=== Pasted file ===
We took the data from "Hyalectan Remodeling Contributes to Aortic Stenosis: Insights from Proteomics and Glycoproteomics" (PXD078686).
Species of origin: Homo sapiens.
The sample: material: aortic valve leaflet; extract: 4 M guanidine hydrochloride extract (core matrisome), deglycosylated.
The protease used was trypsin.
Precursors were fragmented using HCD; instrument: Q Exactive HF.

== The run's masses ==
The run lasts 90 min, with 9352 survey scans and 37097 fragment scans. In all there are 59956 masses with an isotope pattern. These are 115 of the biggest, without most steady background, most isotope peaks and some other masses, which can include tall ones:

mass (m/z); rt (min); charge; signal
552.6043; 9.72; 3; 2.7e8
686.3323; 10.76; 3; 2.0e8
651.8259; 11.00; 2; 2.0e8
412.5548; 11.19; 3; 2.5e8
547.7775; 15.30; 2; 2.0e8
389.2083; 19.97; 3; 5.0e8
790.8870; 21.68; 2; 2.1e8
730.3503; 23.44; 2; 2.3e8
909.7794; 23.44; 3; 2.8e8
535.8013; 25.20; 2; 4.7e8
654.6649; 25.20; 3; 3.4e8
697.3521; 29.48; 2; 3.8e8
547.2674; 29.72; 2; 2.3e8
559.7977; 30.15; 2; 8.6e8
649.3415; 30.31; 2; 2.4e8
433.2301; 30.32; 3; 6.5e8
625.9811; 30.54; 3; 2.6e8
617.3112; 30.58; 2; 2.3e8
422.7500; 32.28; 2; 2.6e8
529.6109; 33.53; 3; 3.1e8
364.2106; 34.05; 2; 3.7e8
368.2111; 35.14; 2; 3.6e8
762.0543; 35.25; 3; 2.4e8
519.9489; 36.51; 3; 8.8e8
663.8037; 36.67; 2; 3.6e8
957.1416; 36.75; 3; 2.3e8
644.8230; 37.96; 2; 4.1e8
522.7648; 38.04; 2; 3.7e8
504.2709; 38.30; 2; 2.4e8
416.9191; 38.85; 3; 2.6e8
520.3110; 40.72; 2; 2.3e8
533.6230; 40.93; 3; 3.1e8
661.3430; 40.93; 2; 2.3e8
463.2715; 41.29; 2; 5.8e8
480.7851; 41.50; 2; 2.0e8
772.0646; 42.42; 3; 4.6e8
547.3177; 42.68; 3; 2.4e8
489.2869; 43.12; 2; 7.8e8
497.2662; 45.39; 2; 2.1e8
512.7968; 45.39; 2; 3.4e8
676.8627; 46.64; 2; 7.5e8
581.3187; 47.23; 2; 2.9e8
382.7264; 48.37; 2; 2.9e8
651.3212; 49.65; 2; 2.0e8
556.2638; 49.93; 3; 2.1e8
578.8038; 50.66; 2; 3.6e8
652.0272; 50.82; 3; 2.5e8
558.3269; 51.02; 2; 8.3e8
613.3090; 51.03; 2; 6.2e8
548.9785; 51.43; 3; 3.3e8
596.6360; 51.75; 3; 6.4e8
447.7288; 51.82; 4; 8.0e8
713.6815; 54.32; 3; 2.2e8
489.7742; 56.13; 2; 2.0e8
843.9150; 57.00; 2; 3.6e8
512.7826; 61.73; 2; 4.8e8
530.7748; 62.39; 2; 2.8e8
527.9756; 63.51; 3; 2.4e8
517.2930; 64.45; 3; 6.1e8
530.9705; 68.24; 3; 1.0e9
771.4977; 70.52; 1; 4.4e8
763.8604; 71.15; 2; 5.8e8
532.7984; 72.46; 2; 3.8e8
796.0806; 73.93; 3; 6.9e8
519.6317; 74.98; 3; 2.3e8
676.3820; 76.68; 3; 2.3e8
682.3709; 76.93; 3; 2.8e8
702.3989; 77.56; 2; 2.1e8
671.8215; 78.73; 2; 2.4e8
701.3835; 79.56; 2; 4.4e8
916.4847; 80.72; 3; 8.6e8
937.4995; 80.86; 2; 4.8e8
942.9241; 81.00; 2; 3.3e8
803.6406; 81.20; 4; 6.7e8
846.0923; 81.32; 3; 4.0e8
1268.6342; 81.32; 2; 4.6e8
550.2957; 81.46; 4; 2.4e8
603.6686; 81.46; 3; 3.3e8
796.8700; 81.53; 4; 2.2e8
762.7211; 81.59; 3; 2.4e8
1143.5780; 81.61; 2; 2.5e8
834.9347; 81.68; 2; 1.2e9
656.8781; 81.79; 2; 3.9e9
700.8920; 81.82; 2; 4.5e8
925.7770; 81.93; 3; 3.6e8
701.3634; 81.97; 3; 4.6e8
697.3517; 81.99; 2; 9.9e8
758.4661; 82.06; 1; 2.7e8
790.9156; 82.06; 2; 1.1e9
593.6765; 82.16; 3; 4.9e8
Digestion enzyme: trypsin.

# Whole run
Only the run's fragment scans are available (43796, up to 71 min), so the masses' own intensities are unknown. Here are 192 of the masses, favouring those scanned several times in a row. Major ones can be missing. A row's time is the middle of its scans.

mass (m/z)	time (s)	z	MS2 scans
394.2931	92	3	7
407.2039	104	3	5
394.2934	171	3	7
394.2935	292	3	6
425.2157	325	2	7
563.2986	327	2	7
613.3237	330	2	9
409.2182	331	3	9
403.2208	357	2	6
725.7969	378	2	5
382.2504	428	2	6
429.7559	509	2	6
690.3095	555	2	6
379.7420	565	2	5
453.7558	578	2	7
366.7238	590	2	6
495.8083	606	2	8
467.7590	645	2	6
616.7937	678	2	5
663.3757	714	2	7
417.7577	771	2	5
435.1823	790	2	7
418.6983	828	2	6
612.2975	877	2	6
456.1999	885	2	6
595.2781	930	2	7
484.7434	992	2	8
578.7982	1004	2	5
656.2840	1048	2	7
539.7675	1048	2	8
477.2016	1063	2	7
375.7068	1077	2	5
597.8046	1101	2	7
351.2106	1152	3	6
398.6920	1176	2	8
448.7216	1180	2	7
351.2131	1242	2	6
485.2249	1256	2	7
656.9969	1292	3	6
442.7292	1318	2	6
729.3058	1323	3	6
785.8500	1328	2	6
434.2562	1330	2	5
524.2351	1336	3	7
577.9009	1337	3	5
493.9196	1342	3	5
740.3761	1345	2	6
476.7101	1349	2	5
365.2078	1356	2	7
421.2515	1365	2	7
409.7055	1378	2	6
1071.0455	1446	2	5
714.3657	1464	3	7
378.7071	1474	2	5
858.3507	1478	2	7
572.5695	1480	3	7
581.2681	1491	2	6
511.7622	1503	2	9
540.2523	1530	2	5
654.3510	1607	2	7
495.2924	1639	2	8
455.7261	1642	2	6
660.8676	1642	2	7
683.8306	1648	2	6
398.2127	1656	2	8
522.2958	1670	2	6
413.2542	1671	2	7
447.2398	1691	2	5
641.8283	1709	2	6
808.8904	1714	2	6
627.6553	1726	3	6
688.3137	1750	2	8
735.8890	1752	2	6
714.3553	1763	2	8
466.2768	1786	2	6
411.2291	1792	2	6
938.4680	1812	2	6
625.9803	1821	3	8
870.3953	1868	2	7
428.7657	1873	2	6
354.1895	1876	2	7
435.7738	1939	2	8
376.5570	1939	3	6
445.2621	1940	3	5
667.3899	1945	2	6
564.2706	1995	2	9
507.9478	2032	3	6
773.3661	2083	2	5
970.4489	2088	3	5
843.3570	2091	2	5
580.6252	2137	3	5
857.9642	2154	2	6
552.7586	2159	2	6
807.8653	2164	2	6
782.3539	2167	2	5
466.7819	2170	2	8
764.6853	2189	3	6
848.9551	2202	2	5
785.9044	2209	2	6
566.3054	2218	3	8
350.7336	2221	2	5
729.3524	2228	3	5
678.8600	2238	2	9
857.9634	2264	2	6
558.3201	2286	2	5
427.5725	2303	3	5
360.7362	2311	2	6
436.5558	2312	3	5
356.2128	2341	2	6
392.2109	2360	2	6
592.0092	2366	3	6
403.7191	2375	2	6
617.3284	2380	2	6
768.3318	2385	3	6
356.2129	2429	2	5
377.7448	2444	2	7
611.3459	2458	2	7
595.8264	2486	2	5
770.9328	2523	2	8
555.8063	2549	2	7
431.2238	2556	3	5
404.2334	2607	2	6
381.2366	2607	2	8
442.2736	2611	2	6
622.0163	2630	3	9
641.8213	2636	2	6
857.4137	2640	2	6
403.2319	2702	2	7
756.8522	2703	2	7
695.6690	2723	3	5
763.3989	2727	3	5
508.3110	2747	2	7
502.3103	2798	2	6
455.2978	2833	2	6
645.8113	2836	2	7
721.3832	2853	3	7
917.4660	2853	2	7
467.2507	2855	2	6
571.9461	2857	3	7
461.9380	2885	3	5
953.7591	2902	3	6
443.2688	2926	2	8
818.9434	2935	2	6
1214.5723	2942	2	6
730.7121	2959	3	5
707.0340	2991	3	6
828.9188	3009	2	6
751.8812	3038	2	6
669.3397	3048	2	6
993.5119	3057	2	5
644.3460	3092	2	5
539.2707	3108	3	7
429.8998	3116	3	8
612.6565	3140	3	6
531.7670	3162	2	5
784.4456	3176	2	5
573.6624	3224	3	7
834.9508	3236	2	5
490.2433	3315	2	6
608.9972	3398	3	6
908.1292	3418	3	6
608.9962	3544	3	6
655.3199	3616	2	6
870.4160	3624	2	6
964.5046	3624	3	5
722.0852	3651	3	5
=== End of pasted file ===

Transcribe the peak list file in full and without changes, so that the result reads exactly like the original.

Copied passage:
We took the data from "Hyalectan Remodeling Contributes to Aortic Stenosis: Insights from Proteomics and Glycoproteomics" (PXD078686).
Species of origin: Homo sapiens.
The sample: material: aortic valve leaflet; extract: 4 M guanidine hydrochloride extract (core matrisome), deglycosylated.
The protease used was trypsin.
Precursors were fragmented using HCD; instrument: Q Exactive HF.

== The run's masses ==
The run lasts 90 min, with 9352 survey scans and 37097 fragment scans. In all there are 59956 masses with an isotope pattern. These are 115 of the biggest, without most steady background, most isotope peaks and some other masses, which can include tall ones:

mass (m/z); rt (min); charge; signal
552.6043; 9.72; 3; 2.7e8
686.3323; 10.76; 3; 2.0e8
651.8259; 11.00; 2; 2.0e8
412.5548; 11.19; 3; 2.5e8
547.7775; 15.30; 2; 2.0e8
389.2083; 19.97; 3; 5.0e8
790.8870; 21.68; 2; 2.1e8
730.3503; 23.44; 2; 2.3e8
909.7794; 23.44; 3; 2.8e8
535.8013; 25.20; 2; 4.7e8
654.6649; 25.20; 3; 3.4e8
697.3521; 29.48; 2; 3.8e8
547.2674; 29.72; 2; 2.3e8
559.7977; 30.15; 2; 8.6e8
649.3415; 30.31; 2; 2.4e8
433.2301; 30.32; 3; 6.5e8
625.9811; 30.54; 3; 2.6e8
617.3112; 30.58; 2; 2.3e8
422.7500; 32.28; 2; 2.6e8
529.6109; 33.53; 3; 3.1e8
364.2106; 34.05; 2; 3.7e8
368.2111; 35.14; 2; 3.6e8
762.0543; 35.25; 3; 2.4e8
519.9489; 36.51; 3; 8.8e8
663.8037; 36.67; 2; 3.6e8
957.1416; 36.75; 3; 2.3e8
644.8230; 37.96; 2; 4.1e8
522.7648; 38.04; 2; 3.7e8
504.2709; 38.30; 2; 2.4e8
416.9191; 38.85; 3; 2.6e8
520.3110; 40.72; 2; 2.3e8
533.6230; 40.93; 3; 3.1e8
661.3430; 40.93; 2; 2.3e8
463.2715; 41.29; 2; 5.8e8
480.7851; 41.50; 2; 2.0e8
772.0646; 42.42; 3; 4.6e8
547.3177; 42.68; 3; 2.4e8
489.2869; 43.12; 2; 7.8e8
497.2662; 45.39; 2; 2.1e8
512.7968; 45.39; 2; 3.4e8
676.8627; 46.64; 2; 7.5e8
581.3187; 47.23; 2; 2.9e8
382.7264; 48.37; 2; 2.9e8
651.3212; 49.65; 2; 2.0e8
556.2638; 49.93; 3; 2.1e8
578.8038; 50.66; 2; 3.6e8
652.0272; 50.82; 3; 2.5e8
558.3269; 51.02; 2; 8.3e8
613.3090; 51.03; 2; 6.2e8
548.9785; 51.43; 3; 3.3e8
596.6360; 51.75; 3; 6.4e8
447.7288; 51.82; 4; 8.0e8
713.6815; 54.32; 3; 2.2e8
489.7742; 56.13; 2; 2.0e8
843.9150; 57.00; 2; 3.6e8
512.7826; 61.73; 2; 4.8e8
530.7748; 62.39; 2; 2.8e8
527.9756; 63.51; 3; 2.4e8
517.2930; 64.45; 3; 6.1e8
530.9705; 68.24; 3; 1.0e9
771.4977; 70.52; 1; 4.4e8
763.8604; 71.15; 2; 5.8e8
532.7984; 72.46; 2; 3.8e8
796.0806; 73.93; 3; 6.9e8
519.6317; 74.98; 3; 2.3e8
676.3820; 76.68; 3; 2.3e8
682.3709; 76.93; 3; 2.8e8
702.3989; 77.56; 2; 2.1e8
671.8215; 78.73; 2; 2.4e8
701.3835; 79.56; 2; 4.4e8
916.4847; 80.72; 3; 8.6e8
937.4995; 80.86; 2; 4.8e8
942.9241; 81.00; 2; 3.3e8
803.6406; 81.20; 4; 6.7e8
846.0923; 81.32; 3; 4.0e8
1268.6342; 81.32; 2; 4.6e8
550.2957; 81.46; 4; 2.4e8
603.6686; 81.46; 3; 3.3e8
796.8700; 81.53; 4; 2.2e8
762.7211; 81.59; 3; 2.4e8
1143.5780; 81.61; 2; 2.5e8
834.9347; 81.68; 2; 1.2e9
656.8781; 81.79; 2; 3.9e9
700.8920; 81.82; 2; 4.5e8
925.7770; 81.93; 3; 3.6e8
701.3634; 81.97; 3; 4.6e8
697.3517; 81.99; 2; 9.9e8
758.4661; 82.06; 1; 2.7e8
790.9156; 82.06; 2; 1.1e9
593.6765; 82.16; 3; 4.9e8
Digestion enzyme: trypsin.

# Whole run
Only the run's fragment scans are available (43796, up to 71 min), so the masses' own intensities are unknown. Here are 192 of the masses, favouring those scanned several times in a row. Major ones can be missing. A row's time is the middle of its scans.

mass (m/z)	time (s)	z	MS2 scans
394.2931	92	3	7
407.2039	104	3	5
394.2934	171	3	7
394.2935	292	3	6
425.2157	325	2	7
563.2986	327	2	7
613.3237	330	2	9
409.2182	331	3	9
403.2208	357	2	6
725.7969	378	2	5
382.2504	428	2	6
429.7559	509	2	6
690.3095	555	2	6
379.7420	565	2	5
453.7558	578	2	7
366.7238	590	2	6
495.8083	606	2	8
467.7590	645	2	6
616.7937	678	2	5
663.3757	714	2	7
417.7577	771	2	5
435.1823	790	2	7
418.6983	828	2	6
612.2975	877	2	6
456.1999	885	2	6
595.2781	930	2	7
484.7434	992	2	8
578.7982	1004	2	5
656.2840	1048	2	7
539.7675	1048	2	8
477.2016	1063	2	7
375.7068	1077	2	5
597.8046	1101	2	7
351.2106	1152	3	6
398.6920	1176	2	8
448.7216	1180	2	7
351.2131	1242	2	6
485.2249	1256	2	7
656.9969	1292	3	6
442.7292	1318	2	6
729.3058	1323	3	6
785.8500	1328	2	6
434.2562	1330	2	5
524.2351	1336	3	7
577.9009	1337	3	5
493.9196	1342	3	5
740.3761	1345	2	6
476.7101	1349	2	5
365.2078	1356	2	7
421.2515	1365	2	7
409.7055	1378	2	6
1071.0455	1446	2	5
714.3657	1464	3	7
378.7071	1474	2	5
858.3507	1478	2	7
572.5695	1480	3	7
581.2681	1491	2	6
511.7622	1503	2	9
540.2523	1530	2	5
654.3510	1607	2	7
495.2924	1639	2	8
455.7261	1642	2	6
660.8676	1642	2	7
683.8306	1648	2	6
398.2127	1656	2	8
522.2958	1670	2	6
413.2542	1671	2	7
447.2398	1691	2	5
641.8283	1709	2	6
808.8904	1714	2	6
627.6553	1726	3	6
688.3137	1750	2	8
735.8890	1752	2	6
714.3553	1763	2	8
466.2768	1786	2	6
411.2291	1792	2	6
938.4680	1812	2	6
625.9803	1821	3	8
870.3953	1868	2	7
428.7657	1873	2	6
354.1895	1876	2	7
435.7738	1939	2	8
376.5570	1939	3	6
445.2621	1940	3	5
667.3899	1945	2	6
564.2706	1995	2	9
507.9478	2032	3	6
773.3661	2083	2	5
970.4489	2088	3	5
843.3570	2091	2	5
580.6252	2137	3	5
857.9642	2154	2	6
552.7586	2159	2	6
807.8653	2164	2	6
782.3539	2167	2	5
466.7819	2170	2	8
764.6853	2189	3	6
848.9551	2202	2	5
785.9044	2209	2	6
566.3054	2218	3	8
350.7336	2221	2	5
729.3524	2228	3	5
678.8600	2238	2	9
857.9634	2264	2	6
558.3201	2286	2	5
427.5725	2303	3	5
360.7362	2311	2	6
436.5558	2312	3	5
356.2128	2341	2	6
392.2109	2360	2	6
592.0092	2366	3	6
403.7191	2375	2	6
617.3284	2380	2	6
768.3318	2385	3	6
356.2129	2429	2	5
377.7448	2444	2	7
611.3459	2458	2	7
595.8264	2486	2	5
770.9328	2523	2	8
555.8063	2549	2	7
431.2238	2556	3	5
404.2334	2607	2	6
381.2366	2607	2	8
442.2736	2611	2	6
622.0163	2630	3	9
641.8213	2636	2	6
857.4137	2640	2	6
403.2319	2702	2	7
756.8522	2703	2	7
695.6690	2723	3	5
763.3989	2727	3	5
508.3110	2747	2	7
502.3103	2798	2	6
455.2978	2833	2	6
645.8113	2836	2	7
721.3832	2853	3	7
917.4660	2853	2	7
467.2507	2855	2	6
571.9461	2857	3	7
461.9380	2885	3	5
953.7591	2902	3	6
443.2688	2926	2	8
818.9434	2935	2	6
1214.5723	2942	2	6
730.7121	2959	3	5
707.0340	2991	3	6
828.9188	3009	2	6
751.8812	3038	2	6
669.3397	3048	2	6
993.5119	3057	2	5
644.3460	3092	2	5
539.2707	3108	3	7
429.8998	3116	3	8
612.6565	3140	3	6
531.7670	3162	2	5
784.4456	3176	2	5
573.6624	3224	3	7
834.9508	3236	2	5
490.2433	3315	2	6
608.9972	3398	3	6
908.1292	3418	3	6
608.9962	3544	3	6
655.3199	3616	2	6
870.4160	3624	2	6
964.5046	3624	3	5
722.0852	3651	3	5